The speed of a character in Dungeons and Dragons can be found at the top of their sheet. It represents how far that character can move, and that's about it. What a waste
A Human Urge
For whatever reason, be it the importance of outrunning predators and prey or the titillation of having wind through your hair, going fast has been base human urge for millennia. By foot and horse and chariot in the beginning, and graduating in both speed and danger as technology outpaced animals. It's said the first automobile race took place as soon as the second car came off the production line. Children determine their social standing by how fast they can run. And yet, in a game rife with imagination, a system that emphasizes what makes a human is not whether they're human or elf or goblin but their motivations and morals, the need for speed goes horribly overlooked. We like going fast. Why can't we in DnD?
Speed as Power
Magic tends to be the dominant source of power in any given Dungeons and Dragons world, and that's as it should be. Players and monsters can wield magic alike, and the gods of the realms tend to realize their wills using magical means. Additionally, for a game of (primarily) escapism adding an element of magic is just fun, and there's no downside to it playing a primary role. However, DnD relies on many sources of in-game power. There is still divine powers aplenty, but more importantly are the martial powers, the abilities of characters who cast no magic to become heroes of the ages. Why is speed not counted amongst the powers available to heroes to become great? To avoid evasion you must fast as well as stealthy, to chase down an escaping foe you need to be quick as well as strong, a decision made too slow is often worse than the wrong one made fast. Speed is more than just movement, as the character sheets of DnD prescribe, it is power. And should be treated as such.
Speed in Practice
So, how to turn the number at the top of the character sheet into something more interesting and useful? There are a variety of ways.
- Increasing and decreasing: This is generally the extent of where the current rules end. It's a valid tactic, because whoever has more speed has more options. Increasing someone's speed grants them more options and decreasing speed removes those options. Simple, straightforward, valid.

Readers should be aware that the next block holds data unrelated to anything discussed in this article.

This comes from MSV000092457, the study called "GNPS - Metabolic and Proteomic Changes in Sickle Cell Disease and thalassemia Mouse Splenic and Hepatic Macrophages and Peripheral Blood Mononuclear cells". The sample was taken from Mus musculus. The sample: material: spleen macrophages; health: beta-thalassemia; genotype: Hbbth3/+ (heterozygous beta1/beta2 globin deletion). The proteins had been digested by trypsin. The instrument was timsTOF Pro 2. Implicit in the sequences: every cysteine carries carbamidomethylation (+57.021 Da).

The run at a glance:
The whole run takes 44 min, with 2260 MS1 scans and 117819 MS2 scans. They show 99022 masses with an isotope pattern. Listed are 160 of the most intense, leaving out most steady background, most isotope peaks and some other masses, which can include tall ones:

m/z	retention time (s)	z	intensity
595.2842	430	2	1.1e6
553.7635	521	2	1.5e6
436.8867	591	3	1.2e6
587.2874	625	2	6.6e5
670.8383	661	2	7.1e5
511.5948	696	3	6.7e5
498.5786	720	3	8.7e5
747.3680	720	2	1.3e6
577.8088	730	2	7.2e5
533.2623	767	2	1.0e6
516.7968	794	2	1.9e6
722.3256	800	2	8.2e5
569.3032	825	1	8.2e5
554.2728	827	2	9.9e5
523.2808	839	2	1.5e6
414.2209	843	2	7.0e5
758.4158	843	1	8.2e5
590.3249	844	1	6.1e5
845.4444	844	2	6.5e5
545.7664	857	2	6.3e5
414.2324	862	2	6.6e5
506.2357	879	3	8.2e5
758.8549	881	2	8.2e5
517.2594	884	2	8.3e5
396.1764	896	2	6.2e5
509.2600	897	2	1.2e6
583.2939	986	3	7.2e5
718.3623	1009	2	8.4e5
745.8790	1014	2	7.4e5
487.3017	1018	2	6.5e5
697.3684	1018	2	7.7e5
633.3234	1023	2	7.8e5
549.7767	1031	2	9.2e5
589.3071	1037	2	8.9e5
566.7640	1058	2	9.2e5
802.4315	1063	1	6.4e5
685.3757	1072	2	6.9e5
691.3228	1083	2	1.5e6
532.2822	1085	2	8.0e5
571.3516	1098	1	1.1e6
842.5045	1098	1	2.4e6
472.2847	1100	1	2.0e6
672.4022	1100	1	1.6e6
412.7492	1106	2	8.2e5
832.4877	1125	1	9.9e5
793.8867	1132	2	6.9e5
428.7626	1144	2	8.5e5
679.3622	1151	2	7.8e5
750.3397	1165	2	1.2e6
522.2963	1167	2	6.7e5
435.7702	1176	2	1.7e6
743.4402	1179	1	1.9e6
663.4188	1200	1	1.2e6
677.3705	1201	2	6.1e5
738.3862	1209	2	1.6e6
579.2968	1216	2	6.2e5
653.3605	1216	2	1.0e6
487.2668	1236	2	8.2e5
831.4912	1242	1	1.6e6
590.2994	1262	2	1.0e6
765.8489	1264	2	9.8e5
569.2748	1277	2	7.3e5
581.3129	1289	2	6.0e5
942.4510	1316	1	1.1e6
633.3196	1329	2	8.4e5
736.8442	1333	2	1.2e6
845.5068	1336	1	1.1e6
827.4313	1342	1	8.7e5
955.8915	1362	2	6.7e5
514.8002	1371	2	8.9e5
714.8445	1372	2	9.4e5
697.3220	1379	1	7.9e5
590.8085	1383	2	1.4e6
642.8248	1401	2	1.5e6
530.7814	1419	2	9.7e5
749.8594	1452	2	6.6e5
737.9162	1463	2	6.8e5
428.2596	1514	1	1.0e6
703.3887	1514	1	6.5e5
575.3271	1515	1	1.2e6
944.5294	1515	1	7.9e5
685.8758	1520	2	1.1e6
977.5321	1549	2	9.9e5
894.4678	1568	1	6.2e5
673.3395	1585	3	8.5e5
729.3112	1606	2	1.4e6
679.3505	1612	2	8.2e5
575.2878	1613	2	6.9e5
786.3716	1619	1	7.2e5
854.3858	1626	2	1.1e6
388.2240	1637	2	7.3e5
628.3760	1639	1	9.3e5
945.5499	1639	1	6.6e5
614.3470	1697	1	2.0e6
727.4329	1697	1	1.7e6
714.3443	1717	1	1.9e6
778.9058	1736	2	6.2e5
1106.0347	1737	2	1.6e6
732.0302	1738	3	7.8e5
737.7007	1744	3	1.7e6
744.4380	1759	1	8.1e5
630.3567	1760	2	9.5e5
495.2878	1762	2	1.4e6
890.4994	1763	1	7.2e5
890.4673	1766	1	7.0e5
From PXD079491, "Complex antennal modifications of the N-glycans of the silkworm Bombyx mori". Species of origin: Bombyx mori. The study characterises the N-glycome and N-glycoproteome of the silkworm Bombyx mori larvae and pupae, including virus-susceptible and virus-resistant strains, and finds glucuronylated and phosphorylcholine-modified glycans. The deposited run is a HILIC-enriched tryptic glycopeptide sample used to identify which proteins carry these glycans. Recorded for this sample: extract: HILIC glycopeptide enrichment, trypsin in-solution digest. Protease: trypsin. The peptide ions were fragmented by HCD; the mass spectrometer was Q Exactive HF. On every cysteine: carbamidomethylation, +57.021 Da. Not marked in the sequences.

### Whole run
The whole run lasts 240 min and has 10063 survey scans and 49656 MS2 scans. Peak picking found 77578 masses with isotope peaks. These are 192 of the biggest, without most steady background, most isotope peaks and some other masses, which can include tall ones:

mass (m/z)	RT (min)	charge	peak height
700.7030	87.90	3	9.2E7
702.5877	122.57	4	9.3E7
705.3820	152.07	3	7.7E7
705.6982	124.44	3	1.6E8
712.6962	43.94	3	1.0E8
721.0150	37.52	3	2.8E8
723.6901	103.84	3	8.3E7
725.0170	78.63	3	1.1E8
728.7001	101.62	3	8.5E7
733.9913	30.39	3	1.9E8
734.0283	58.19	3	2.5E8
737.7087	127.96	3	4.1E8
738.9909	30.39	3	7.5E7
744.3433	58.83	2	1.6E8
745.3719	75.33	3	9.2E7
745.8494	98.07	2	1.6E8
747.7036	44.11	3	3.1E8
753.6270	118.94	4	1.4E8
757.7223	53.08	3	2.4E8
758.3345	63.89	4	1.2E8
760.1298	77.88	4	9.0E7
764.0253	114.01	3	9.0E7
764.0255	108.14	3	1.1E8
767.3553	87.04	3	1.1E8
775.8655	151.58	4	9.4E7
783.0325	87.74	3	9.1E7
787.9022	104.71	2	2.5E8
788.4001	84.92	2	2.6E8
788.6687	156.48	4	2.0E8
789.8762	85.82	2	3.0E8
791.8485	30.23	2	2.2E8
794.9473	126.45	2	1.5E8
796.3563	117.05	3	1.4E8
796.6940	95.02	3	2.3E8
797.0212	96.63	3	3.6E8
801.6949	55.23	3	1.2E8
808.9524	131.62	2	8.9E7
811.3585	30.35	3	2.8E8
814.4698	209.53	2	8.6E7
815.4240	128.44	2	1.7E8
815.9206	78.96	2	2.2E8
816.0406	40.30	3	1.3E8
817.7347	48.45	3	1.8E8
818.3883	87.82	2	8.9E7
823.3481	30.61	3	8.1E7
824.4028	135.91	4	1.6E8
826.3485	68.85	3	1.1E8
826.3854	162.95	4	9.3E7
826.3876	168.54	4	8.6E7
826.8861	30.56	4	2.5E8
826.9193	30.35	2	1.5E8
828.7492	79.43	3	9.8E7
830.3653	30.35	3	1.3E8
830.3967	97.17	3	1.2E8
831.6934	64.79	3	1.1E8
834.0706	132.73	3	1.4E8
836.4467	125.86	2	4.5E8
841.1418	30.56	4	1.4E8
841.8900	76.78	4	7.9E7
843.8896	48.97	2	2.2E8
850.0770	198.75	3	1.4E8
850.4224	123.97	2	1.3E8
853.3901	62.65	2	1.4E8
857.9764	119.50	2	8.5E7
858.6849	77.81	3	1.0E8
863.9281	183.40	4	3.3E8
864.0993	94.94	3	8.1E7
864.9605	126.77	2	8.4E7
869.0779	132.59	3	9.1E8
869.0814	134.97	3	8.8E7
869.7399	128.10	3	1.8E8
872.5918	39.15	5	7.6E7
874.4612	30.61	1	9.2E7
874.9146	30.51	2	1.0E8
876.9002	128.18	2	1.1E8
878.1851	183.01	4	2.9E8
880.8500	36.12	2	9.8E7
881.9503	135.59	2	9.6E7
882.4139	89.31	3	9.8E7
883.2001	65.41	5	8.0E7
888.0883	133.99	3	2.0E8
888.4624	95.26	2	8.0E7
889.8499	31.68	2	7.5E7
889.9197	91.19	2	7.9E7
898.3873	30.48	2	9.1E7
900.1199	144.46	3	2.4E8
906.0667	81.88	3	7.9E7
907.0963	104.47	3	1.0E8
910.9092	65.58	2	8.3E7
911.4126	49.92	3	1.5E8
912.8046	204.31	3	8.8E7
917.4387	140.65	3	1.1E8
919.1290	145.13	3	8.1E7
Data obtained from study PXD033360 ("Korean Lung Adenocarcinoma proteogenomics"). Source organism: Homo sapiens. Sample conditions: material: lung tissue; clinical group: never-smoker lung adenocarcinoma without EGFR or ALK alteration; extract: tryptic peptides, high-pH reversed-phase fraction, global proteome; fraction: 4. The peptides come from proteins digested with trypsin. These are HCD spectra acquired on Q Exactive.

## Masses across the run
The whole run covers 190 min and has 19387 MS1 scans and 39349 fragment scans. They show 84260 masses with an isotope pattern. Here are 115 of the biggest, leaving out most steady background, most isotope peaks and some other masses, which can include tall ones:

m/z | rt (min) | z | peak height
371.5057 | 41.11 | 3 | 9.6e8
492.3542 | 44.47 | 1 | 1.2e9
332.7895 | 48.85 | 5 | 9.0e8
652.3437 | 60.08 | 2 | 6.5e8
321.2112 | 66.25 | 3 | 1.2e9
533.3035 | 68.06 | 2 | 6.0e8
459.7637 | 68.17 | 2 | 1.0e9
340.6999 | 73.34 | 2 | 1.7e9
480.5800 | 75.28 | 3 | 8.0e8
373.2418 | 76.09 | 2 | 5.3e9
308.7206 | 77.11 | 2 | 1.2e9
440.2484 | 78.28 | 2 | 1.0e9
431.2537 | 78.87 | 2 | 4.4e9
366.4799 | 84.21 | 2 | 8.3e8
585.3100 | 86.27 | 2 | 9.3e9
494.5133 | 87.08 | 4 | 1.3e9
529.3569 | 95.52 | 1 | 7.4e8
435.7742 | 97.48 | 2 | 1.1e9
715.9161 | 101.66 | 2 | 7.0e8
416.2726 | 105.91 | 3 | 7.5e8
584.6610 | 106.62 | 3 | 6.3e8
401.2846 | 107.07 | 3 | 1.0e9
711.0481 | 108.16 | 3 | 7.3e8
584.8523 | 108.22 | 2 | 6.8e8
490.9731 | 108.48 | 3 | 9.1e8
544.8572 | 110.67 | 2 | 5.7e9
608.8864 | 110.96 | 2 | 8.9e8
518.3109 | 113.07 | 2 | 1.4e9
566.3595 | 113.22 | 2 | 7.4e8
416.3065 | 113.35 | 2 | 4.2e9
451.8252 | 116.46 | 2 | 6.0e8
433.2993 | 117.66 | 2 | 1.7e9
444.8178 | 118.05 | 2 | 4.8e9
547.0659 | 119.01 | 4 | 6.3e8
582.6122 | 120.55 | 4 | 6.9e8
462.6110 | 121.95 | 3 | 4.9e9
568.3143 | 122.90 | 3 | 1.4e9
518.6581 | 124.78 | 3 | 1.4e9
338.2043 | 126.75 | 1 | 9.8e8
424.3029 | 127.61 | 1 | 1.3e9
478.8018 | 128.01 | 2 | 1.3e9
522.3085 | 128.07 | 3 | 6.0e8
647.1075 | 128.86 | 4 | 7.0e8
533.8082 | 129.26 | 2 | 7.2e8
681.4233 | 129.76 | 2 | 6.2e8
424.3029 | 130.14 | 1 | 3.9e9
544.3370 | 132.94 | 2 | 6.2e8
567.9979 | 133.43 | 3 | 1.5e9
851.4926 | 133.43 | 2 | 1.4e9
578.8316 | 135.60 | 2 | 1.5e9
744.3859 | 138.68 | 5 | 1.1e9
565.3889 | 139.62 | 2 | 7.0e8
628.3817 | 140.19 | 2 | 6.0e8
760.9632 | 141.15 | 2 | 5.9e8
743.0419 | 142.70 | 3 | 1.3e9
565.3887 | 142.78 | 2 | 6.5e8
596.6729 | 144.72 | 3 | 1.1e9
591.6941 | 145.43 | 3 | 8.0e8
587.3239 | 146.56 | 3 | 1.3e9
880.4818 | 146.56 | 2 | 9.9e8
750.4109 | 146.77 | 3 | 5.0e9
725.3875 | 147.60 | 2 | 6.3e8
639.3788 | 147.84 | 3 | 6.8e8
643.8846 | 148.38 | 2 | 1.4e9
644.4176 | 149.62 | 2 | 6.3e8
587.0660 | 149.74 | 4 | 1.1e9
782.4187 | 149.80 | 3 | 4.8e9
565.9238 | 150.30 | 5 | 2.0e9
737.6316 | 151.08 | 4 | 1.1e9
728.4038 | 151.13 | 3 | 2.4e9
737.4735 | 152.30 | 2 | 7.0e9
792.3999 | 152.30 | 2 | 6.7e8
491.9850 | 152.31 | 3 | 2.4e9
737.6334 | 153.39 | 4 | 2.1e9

- Building Charge: Speed is distance over time, which requires kinetic energy of some kind. What is energy if not power? When characters are moving, or perhaps not moving, their speed or lack of it means energy that can harnessed for something other than movement, like empowering attacks or ability checks, or maybe creating intimidating auras to those around them.
- Resistance to speed based injuries: Going fast is fun but if you stop too abruptly you can die, or at least get hurt. However, in a magical world it makes sense that creatures have the ability to resist pesky things like ramming into walls at high speeds, paired with the ability to ram other creatures without taking that speed based damage and you have a winning combo.
- Speed based technology: DnD has incorporated firearms into much of its source material, but weapons are not the only tech to undergo change. Firing a flintlock pistol is cool, but it would cooler to be firing it out the side of a convertible.
Another urge innate to human society is the need to compete. There is nothing that celebrates both speed and competition more than racing. With a simple, single number, the thrill of racing isn't all that thrilling. You can change the mechanics of speed to create a more interesting race, perhaps by having feet of movement be earned or by creating a vehicle with a speed to leave the characters free to take other actions. But even if we stick to the base rules of DnD, you can still create an engaging race by adding external factors like other racers, obstacles, or courses with more interesting environments.
That's a lot of work
Yeah it is, which is why we're doing it so you don't have to. We're in the early stages of setting up a Kickstarter for a sourcebook called Guillman's Guide to Speed which we've been working on for nearly a year now. It includes everything talked about above and lots, lots more. There's a brand new world with unique lore, subclasses, races, ancestries, backgrounds, items, spells, puzzles, riddles, curses, feats, monsters, skill challenges and more. We're really excited about it, and we're doing everything we can to create something valuable for the amazing DnD community that we care so much about. If any of this sounds like something you'd be interested in, please join the Discord we've set up so that we can bounce ideas off of you and give up updates on where we're at with the project. There's lots more to come and we're excited about every bit of it.